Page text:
Considering that it was Robert DeNiro's directorial debut, A Bronx Tale did a fast fade at the box office. No matter. In mid-October, two weeks after releasing its inaugural film, Savoy Pictures Entertainment filed registration statements to raise an estimated $60 million in additional stock and subordinated debentures. Even in Hollywood, where hyperbole rules, it's hard to exaggerate tiny Savoy's takeoff: Only 21 months after its founding, the New York-based film company's stock has soared (chart), and it has already raised more than $400 million in debt and equity.

True, Savoy is not your garden-variety startup. Its backers include such prominent names as Chicago's Pritzker family, Japanese trading giant Mitsui & Co., and New York investment banker Herbert A. Allen Jr. Nor are these ordinary times: With telephone and cable companies throwing billions at anyone capable of putting images on celluloid, Wall Street has made even the newest and weakest entertainment companies hot properties.

Savoy's two founders have had propitious timing before: Victor A. Kaufman and Lewis J. Korman are former top executives at Columbia Pictures Entertainment Inc. who ran another startup, Tri-Star Pictures Inc. in the mid-1980s. Both made millions, along with Tri-Star's backers, when Sony Corp. paid $3.4 billion for Columbia and Tri-Star in 1989.

Now, Hollywood executives say Kaufman and Korman are assembling another studio to make another sale. The two are noncommittal about their intentions. Yet as Korman notes: "We thought the values couldn't get any higher than when Sony bought Columbia. But it just keeps going up."

Savoy's team knew they were on to a good thing when Ted Turner plunked down $260 million in mid-July for another Hollywood minnow, Castle Rock Entertainment. Castle Rock has produced such hits as In the Line of Fire and A Few Good Men, but its film library contains a paltry 12 titles.

Kaufman and Korman want to build a similar reputation for a few big hits. They've lured such Hollywood heavyweights as Rambo producer Andy Vajna and former Universal Pictures Chairman Frank Price to Savoy's board by giving both hefty stock options. And they recently signed The Fugitive director Andrew Davis to make three big-budget films.

Betting on pricey projects has almost ruined studios such as Carolco Pictures Inc. Savoy hopes to avoid that by selling its films' foreign and home-video rights to other studios, which will allow it to cover more than half its production costs. To retain domestic rights, Savoy has taken the risky step of building a distribution system, which forces it to absorb huge marketing costs. Those expenses for A Bronx Tale accounted for most of Savoy's $4.4 million in losses in the first nine months of 1993. "It's just not a healthy decision to take on the major studios toe-to-toe," says former Carolco President Peter Hoffman.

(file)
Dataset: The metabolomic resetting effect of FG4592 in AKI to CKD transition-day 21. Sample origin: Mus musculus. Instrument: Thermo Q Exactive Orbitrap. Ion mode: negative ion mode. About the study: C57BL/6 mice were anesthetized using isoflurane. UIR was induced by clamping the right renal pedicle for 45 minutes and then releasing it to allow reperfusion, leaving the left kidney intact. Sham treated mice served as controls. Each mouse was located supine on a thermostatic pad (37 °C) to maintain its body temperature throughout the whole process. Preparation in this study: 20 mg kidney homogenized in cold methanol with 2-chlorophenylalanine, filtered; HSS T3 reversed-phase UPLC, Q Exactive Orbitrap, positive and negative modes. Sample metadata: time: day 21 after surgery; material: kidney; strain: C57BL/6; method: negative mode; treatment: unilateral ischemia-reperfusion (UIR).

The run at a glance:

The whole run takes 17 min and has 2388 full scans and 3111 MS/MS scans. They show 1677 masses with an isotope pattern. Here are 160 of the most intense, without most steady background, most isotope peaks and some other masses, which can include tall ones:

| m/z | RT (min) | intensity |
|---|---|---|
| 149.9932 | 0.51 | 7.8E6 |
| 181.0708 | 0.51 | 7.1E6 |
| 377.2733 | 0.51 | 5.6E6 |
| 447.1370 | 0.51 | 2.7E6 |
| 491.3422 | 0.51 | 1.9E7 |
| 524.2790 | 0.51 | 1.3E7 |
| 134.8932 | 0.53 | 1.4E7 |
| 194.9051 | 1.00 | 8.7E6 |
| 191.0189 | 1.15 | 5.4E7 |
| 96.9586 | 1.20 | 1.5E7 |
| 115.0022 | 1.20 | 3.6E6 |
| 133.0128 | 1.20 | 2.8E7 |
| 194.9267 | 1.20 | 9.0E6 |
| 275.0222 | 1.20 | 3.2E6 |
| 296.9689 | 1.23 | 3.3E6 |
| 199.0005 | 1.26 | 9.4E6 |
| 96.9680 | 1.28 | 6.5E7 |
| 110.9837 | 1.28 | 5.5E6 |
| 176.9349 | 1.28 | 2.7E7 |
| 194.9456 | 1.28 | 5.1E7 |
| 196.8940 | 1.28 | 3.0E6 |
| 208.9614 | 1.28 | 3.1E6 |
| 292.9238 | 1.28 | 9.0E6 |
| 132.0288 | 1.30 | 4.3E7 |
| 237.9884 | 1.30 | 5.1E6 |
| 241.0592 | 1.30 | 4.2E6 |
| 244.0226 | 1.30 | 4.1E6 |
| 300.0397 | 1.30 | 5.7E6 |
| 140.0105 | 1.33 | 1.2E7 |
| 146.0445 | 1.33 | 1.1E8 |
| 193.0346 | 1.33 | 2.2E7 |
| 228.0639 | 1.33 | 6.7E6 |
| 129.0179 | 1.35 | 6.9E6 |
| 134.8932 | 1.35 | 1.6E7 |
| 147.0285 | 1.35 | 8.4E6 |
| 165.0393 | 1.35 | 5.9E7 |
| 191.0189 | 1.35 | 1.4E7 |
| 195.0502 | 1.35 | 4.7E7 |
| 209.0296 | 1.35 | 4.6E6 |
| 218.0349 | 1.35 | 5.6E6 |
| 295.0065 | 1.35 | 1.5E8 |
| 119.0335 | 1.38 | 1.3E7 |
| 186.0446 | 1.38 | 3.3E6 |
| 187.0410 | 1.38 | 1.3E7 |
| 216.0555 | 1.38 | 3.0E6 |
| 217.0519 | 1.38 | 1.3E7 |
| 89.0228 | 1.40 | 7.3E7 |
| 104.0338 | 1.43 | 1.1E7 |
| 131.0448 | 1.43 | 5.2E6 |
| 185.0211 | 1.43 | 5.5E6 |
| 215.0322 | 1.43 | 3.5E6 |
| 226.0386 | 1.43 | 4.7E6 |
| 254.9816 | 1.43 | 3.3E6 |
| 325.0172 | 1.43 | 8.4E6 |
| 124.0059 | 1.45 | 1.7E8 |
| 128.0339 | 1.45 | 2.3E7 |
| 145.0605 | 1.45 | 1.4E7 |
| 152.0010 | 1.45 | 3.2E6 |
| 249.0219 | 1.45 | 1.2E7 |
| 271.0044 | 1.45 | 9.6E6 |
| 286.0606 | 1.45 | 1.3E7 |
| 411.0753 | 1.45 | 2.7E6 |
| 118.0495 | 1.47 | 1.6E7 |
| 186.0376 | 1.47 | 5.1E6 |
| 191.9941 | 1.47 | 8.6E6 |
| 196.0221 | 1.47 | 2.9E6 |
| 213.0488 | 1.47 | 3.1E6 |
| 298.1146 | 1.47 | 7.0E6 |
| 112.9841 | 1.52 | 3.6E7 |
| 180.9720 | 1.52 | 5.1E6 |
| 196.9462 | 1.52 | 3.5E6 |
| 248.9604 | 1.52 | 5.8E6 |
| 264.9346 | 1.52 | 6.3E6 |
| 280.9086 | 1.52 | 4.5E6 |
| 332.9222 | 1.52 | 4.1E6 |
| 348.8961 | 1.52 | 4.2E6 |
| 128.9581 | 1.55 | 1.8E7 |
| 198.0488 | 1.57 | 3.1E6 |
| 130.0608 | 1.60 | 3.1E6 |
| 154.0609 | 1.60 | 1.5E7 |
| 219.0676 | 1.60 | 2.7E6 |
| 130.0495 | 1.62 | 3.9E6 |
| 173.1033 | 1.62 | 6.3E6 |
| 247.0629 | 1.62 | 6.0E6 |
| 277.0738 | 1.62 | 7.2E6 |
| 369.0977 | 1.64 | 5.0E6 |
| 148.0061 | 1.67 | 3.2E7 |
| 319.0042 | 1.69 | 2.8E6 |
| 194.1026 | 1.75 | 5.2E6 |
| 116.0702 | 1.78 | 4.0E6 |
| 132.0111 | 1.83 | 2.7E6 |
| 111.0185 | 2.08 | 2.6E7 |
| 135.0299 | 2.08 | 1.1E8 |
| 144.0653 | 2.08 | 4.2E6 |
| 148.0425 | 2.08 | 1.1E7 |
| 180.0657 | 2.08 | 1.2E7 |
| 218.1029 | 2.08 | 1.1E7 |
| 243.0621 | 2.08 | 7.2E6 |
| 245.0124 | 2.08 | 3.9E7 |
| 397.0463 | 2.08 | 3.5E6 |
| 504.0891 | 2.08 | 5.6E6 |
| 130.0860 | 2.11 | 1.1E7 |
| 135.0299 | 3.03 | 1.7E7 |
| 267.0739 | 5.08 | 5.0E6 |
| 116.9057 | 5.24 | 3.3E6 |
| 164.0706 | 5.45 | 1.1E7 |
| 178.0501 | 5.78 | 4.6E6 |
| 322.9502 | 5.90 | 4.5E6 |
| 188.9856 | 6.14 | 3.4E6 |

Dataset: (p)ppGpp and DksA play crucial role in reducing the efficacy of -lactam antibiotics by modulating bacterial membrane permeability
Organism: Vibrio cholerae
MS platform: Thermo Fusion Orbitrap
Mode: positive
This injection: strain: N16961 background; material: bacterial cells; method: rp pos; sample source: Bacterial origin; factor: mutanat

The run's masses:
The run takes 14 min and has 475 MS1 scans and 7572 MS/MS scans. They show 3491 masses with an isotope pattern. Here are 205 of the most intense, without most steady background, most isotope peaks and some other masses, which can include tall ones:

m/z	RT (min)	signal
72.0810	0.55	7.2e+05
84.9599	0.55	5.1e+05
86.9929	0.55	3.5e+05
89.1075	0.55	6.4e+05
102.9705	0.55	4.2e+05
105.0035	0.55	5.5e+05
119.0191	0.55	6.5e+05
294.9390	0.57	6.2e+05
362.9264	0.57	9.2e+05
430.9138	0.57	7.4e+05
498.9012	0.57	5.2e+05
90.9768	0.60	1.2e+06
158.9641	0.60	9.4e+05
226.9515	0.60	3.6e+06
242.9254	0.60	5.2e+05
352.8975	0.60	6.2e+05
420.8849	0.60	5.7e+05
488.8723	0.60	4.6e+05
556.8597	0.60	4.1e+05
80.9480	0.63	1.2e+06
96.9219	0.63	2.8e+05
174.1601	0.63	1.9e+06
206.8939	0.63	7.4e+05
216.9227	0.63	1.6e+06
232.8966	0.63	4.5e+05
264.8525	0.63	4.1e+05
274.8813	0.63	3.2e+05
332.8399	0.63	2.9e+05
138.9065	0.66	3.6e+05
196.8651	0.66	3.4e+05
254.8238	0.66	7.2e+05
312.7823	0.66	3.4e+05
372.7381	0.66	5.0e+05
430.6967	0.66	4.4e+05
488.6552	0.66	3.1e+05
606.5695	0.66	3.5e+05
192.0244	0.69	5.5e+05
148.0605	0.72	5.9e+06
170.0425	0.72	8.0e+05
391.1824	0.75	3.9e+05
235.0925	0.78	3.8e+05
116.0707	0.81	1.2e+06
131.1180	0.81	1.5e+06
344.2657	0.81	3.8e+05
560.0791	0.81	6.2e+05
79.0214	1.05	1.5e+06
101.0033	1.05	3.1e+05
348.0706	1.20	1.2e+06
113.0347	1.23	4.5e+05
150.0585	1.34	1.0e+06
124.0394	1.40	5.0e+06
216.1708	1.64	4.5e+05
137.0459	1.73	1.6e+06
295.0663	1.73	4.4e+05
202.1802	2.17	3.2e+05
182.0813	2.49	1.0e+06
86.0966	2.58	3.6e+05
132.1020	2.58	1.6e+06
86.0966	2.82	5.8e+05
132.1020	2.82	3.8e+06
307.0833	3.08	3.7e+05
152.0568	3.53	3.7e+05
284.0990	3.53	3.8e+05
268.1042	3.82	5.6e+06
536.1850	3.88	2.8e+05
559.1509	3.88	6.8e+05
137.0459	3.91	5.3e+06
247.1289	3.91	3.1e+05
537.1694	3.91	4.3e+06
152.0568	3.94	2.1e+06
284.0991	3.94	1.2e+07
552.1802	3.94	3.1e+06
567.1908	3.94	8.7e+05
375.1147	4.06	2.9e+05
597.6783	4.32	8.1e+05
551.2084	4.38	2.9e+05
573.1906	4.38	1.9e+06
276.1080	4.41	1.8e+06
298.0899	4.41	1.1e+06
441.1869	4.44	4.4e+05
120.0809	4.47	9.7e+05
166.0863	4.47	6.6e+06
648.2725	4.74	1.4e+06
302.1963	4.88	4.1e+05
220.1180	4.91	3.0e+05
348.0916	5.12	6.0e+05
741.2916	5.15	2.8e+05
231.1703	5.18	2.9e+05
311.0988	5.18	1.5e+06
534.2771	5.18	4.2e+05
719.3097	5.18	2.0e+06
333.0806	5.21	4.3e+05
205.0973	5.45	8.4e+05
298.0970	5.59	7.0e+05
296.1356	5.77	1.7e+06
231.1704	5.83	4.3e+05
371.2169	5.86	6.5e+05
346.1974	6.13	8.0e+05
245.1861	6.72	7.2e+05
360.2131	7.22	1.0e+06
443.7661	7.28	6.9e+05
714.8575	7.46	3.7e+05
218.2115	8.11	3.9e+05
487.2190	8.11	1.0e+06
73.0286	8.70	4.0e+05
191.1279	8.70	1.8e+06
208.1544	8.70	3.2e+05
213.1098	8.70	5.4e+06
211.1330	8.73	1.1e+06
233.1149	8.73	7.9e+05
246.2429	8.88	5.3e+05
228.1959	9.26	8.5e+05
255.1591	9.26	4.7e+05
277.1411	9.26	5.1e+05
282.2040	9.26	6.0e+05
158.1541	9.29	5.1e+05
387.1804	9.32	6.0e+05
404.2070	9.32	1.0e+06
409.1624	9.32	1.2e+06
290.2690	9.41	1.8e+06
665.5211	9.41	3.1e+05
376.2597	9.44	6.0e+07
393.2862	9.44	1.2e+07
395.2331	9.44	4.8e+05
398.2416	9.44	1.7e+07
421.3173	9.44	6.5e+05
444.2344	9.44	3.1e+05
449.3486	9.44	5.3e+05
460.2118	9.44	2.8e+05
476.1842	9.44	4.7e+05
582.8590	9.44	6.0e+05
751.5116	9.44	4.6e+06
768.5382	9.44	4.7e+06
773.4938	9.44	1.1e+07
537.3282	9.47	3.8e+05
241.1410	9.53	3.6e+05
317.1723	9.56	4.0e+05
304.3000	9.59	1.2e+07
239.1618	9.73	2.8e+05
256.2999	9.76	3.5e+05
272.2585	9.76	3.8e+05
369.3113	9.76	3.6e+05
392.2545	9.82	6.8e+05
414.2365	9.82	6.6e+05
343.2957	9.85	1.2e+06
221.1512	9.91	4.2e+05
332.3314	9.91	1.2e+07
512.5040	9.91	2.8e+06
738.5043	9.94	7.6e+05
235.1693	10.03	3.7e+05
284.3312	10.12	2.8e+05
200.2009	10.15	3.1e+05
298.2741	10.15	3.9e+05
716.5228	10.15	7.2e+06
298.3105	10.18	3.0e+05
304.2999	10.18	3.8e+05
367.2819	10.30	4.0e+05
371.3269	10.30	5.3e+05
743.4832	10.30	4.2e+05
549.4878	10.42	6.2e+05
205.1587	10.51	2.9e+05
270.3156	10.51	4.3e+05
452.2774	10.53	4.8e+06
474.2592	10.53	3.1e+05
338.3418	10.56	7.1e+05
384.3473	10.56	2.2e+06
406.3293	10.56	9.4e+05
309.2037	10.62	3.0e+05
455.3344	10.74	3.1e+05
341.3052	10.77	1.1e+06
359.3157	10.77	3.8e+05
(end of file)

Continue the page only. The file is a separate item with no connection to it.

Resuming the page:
GRACE PERIOD. Kaufman insists that Savoy can afford to take losses for a while before it starts having hits. Home Box Office Inc. has pledged more than $300 million to the company for pay-TV rights to its films. And the company carries only $139 million in debt--less than a third of its total capitalization. Savoy plans to release 12 films in the next year and as many as 23 a year by 1995. The company might also invest in theater chains, a cable channel, or a video-game manufacturer.

Kaufman and Korman say the more quality films they make, the more likely they are to have winners. But their coming attractions give few clues of success. Shadowlands, a period love story with Anthony Hopkins and Debra Wing- er, has the potential to be a critical, though perhaps not commercial winner. Less promising is Serial Mom, which Savoy describes as an "offbeat comedy," starring Kathleen Turner as a car-pooling mother who becomes a serial killer.

Savoy is clearly still finding its legs creatively. So it helps to have backers such as Herbert Allen, a leading entertainment-industry banker whose mere participation in Savoy has been enough to boost its stock. Is Wall Street counting on Allen to peddle Savoy to a hungry telephone or cable company? "It's got to make some films first," he cautions. But will Savoy eventually entertain offers? "Our plan is to maximize shareholder value," says Kaufman. In today's frenzied environment, that's not all that different from hanging out a "for sale" sign.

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